Teaching Philosophy

“Teachers are facilitators. The student is the one actually doing the work.”

My thick-accented Moroccan guitar teacher contended this, with repetitive insistence, as we drilled scales to the rhythmic clicking of metronome. Over time, through several mentoring and teaching positions, I have come to appreciate this passive yet directed approach to teaching that emphasizes the students’ capacity to learn more than anything. The purpose of a teacher is to use whatever means possible to facilitate learning and understanding.

My first teaching experience was an informal class of 10 avid high school students hoping to make the school’s ocean science bowl team. As the senior member of the team, I was tasked with developing lesson plans and teaching lectures of college-level physical oceanography to 15-17 year olds. While in retrospect the call was well beyond my expertise as an educator, I took on the challenge in a way that catered well to the students. They were motivated to read the text and memorize the material in order to make the team, so I decided to attempt higher levels of cognition by thoroughly explaining more complicated concepts. I attempted to ask questions that made students synthesize and analyze information from different lessons. I became known for my challenging multi-part questions that forced students to consider the intertwined natures of the global processes. The competitive but rewarding nature of the team drove students to study the hard facts and knowledge on their own time, which allowed me to work with the fruits of their own motivation. The eventual goal of this question-driven instruction was to help them develop thought patterns that would let them synthesize diverse information by themselves.

My subsequent teaching experiences were significantly more different, by virtue of being one-on-one experiences. After becoming a private guitar teacher in high school, I worked to tune my lesson plans to the pace and learning styles of my students. Although teaching music does not follow Bloom’s Taxonomy, I was still able to iteratively build complexity and deeper comprehension of technique through a single song. As I built up the students’ repertoire, I encouraged them to ask questions and lead their attention to parallels between different songs, and to ultimately synthesize what they learned to write their own. Students were encouraged by my assignment of approachable chunks of songs they liked, and by the ultimate satisfaction of not only enjoying the experience, but also by gaining comprehension of musical theory through the exercises.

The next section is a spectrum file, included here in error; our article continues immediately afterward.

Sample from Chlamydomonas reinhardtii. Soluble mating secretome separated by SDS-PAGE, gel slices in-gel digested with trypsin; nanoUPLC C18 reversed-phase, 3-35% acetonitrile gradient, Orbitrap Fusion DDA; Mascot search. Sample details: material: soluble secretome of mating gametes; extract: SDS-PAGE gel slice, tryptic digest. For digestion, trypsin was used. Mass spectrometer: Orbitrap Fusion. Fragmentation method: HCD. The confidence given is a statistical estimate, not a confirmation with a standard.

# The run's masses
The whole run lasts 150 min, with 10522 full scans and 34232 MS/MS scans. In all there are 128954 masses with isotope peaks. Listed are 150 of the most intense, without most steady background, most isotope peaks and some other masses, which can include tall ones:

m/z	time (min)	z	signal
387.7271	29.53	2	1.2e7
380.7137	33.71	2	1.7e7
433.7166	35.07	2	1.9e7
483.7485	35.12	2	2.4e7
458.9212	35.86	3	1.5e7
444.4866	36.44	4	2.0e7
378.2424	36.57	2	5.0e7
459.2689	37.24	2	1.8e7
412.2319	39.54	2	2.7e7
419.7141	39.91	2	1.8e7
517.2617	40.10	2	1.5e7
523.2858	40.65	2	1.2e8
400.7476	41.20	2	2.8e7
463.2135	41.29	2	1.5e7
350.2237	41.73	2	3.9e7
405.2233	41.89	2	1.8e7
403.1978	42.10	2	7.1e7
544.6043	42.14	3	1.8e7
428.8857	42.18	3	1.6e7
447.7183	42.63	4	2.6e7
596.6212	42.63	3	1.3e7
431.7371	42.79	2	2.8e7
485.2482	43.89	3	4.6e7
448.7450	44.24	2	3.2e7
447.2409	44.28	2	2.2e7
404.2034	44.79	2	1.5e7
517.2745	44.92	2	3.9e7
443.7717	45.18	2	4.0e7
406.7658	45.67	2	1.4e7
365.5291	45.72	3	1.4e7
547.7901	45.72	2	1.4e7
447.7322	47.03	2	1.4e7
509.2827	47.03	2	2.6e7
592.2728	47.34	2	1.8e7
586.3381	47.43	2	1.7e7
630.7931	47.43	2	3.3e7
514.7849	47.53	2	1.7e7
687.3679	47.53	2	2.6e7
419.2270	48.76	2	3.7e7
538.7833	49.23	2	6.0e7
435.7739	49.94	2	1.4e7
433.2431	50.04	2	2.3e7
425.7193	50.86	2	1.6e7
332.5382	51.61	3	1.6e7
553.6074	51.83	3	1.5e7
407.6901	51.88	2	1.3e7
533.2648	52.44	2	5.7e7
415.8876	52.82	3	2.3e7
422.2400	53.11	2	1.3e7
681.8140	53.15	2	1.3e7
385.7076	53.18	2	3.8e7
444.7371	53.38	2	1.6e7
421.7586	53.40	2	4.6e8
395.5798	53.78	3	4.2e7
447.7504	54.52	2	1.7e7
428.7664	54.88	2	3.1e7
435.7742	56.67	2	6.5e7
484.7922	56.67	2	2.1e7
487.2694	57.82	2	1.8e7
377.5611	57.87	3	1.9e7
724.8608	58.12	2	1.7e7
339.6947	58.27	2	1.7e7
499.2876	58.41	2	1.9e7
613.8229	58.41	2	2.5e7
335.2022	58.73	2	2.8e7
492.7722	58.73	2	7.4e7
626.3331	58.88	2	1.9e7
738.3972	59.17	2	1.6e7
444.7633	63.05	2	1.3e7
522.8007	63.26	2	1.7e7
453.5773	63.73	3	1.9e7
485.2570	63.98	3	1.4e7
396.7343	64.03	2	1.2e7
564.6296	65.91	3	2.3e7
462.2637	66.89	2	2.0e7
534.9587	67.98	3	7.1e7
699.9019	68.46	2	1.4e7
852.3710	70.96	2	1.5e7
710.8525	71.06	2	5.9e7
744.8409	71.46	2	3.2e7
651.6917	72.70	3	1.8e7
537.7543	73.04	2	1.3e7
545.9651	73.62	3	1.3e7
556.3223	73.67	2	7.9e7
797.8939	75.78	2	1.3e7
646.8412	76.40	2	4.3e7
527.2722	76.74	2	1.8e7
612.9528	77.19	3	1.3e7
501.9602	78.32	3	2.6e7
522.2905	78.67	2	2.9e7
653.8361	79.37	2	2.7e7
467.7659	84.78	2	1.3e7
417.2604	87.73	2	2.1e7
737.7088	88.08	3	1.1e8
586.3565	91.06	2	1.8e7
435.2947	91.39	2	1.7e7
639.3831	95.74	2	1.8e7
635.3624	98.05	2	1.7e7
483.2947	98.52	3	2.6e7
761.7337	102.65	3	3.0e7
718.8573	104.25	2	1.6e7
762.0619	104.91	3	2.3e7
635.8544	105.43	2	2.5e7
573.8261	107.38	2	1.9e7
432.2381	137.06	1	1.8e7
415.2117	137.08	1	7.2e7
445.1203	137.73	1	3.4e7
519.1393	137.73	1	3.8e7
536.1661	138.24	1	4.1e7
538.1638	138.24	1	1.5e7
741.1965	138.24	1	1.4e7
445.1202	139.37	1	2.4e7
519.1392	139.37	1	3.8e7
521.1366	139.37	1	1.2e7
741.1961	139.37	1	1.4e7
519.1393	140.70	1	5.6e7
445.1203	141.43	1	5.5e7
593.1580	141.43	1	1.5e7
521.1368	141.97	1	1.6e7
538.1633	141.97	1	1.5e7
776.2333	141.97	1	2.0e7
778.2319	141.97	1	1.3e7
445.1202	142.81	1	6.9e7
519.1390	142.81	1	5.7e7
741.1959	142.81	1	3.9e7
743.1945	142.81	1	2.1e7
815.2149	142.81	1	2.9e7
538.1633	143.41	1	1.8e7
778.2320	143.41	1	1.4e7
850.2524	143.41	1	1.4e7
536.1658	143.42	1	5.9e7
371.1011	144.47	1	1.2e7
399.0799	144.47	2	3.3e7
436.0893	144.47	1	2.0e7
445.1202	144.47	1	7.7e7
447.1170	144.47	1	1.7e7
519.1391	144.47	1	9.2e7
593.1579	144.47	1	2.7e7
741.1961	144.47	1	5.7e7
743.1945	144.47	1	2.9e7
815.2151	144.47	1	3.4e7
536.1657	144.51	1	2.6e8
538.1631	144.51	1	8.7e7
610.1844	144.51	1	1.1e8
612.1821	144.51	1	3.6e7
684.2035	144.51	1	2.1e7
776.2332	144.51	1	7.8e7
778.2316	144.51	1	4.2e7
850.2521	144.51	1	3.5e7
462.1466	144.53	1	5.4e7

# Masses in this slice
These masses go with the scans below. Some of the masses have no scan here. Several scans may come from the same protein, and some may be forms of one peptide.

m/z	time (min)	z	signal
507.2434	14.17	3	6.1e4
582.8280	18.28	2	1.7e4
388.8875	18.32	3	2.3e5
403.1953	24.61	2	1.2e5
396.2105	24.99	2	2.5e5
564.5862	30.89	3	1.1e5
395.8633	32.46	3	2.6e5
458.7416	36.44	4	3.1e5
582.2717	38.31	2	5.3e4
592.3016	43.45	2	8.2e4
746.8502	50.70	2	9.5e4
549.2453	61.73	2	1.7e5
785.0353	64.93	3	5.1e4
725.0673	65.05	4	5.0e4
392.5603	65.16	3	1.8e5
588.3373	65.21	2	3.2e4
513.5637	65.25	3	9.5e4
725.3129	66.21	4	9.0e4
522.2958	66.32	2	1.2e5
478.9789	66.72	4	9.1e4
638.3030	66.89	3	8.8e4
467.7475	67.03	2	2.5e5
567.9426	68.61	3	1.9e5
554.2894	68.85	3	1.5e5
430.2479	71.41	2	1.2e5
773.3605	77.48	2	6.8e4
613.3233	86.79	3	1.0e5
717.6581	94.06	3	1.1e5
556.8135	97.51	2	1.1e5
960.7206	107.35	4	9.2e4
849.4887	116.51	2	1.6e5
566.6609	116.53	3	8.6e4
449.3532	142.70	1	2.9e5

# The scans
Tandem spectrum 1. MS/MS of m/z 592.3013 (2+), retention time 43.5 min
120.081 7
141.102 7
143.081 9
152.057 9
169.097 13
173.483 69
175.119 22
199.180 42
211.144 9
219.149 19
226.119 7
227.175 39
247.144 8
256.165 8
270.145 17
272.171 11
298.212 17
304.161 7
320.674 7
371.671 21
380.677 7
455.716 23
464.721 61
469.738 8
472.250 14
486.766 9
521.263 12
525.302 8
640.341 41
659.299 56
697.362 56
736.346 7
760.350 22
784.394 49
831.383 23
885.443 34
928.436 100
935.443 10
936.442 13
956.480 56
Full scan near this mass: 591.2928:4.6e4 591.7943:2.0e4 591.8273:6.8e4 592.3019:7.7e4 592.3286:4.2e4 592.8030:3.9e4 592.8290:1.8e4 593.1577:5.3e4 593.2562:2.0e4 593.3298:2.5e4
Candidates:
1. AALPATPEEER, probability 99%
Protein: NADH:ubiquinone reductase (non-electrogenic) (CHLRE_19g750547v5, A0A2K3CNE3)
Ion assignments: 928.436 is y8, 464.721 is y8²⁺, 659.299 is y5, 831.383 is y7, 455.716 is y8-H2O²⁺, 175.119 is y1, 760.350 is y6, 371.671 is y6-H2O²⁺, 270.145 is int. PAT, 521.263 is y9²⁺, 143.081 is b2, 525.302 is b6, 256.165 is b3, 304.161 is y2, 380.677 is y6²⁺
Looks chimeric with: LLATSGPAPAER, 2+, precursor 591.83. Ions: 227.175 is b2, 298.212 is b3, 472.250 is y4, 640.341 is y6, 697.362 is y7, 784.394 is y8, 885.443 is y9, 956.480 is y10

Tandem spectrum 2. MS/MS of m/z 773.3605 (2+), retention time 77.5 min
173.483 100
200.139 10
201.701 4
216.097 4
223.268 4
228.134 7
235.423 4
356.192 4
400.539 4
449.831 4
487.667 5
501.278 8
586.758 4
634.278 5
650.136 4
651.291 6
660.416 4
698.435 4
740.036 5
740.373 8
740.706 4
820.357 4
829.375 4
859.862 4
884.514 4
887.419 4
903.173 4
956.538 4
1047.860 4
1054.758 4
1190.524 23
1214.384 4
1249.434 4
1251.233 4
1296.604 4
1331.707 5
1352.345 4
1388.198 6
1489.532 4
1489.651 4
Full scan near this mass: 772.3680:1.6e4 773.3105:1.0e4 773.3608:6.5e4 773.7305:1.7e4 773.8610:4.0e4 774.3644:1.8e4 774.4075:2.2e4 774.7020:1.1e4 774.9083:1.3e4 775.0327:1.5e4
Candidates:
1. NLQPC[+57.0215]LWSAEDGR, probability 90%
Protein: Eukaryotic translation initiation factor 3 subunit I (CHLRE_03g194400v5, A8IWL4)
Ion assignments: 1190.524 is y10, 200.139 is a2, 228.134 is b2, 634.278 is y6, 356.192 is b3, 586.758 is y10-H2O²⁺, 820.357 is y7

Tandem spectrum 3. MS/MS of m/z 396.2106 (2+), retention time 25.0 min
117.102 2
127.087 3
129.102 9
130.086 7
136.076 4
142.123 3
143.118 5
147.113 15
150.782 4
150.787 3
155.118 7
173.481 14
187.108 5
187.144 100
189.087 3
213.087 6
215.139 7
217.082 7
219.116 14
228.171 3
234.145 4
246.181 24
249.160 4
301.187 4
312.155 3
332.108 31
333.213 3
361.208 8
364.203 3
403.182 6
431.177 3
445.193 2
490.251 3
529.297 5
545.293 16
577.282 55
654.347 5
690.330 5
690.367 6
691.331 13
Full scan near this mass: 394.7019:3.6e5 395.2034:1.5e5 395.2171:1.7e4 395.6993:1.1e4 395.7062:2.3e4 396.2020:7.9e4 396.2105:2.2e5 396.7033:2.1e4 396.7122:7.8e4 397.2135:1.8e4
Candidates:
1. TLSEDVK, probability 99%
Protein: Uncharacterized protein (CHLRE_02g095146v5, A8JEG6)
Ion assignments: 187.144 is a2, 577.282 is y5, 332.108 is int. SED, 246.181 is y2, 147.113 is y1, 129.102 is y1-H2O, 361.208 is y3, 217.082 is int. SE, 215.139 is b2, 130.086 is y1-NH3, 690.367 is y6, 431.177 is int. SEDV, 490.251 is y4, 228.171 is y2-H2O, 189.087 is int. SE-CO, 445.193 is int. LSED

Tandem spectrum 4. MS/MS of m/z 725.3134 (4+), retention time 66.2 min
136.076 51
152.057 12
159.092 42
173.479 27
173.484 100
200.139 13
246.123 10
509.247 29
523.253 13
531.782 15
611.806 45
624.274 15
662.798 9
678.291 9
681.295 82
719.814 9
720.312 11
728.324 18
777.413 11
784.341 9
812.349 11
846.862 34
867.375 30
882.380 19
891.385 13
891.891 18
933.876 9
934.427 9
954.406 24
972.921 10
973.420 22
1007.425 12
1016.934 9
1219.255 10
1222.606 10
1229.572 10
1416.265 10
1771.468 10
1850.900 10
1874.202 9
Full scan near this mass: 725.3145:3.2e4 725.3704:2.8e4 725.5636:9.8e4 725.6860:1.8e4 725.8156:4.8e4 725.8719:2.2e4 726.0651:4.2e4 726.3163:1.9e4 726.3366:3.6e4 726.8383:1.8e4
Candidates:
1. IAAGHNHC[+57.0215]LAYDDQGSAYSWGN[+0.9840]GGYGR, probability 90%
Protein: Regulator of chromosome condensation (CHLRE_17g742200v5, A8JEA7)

As a certified SCUBA teaching assistant, I have spent many hours teaching diving classes in both the pool and the ocean. As a teaching assistant I was paired with 2-3 of the students to provide individual attention while an experienced instructor lead the course. Since I was paired with new students every week, I began to become more aware of various learning styles. Some students responded well to discussion and explanation, while others benefited the most from demonstration and practice of the various skills. As I progress through my career and start to develop my own coursework, I hope to incorporate hands-on research and lecturing, which similarly can be used hand-in-hand to address different learning styles.

TA’ing a university introductory biology laboratory was one of the most gratifying experiences of my academic career. Many other teaching assistants from the labs expressed a begrudging sentiment towards the content in the course. It was very clear when this was passed onto the student, preventing the student from fulfilling their complete potential. By committing time every week to process the lab information before my classes, I was able to provide a more engaging, fun, and educational lab for the students. I reprepared the lecture material with a logical flow, with fun topical  YouTube videos sprinkled throughout. I attempted to be as available as possible for my students, providing them an online form through which they could anonymously critique my teaching, and offering extra office hours whenever possible. After the class ended, when I learned through my instructor evaluations that the students had appreciated and benefited from the effort I put into the class. The fact that the work I put into this university class facilitated their learning experience has been the single most gratifying moment of teaching.

My teaching philosophy has become more clear to me as I continue to encounter more mentoring and teaching opportunities. Initially, I interpreted my guitar teacher’s remarks as an act of humbling himself to glorify my accomplishments. After a number of teaching experiences, however, I have begun to appreciate his teaching philosophy. I do not think it diminishes the difficulty of teaching, but instead it redirects my primary focus to provide the students with a means to succeed.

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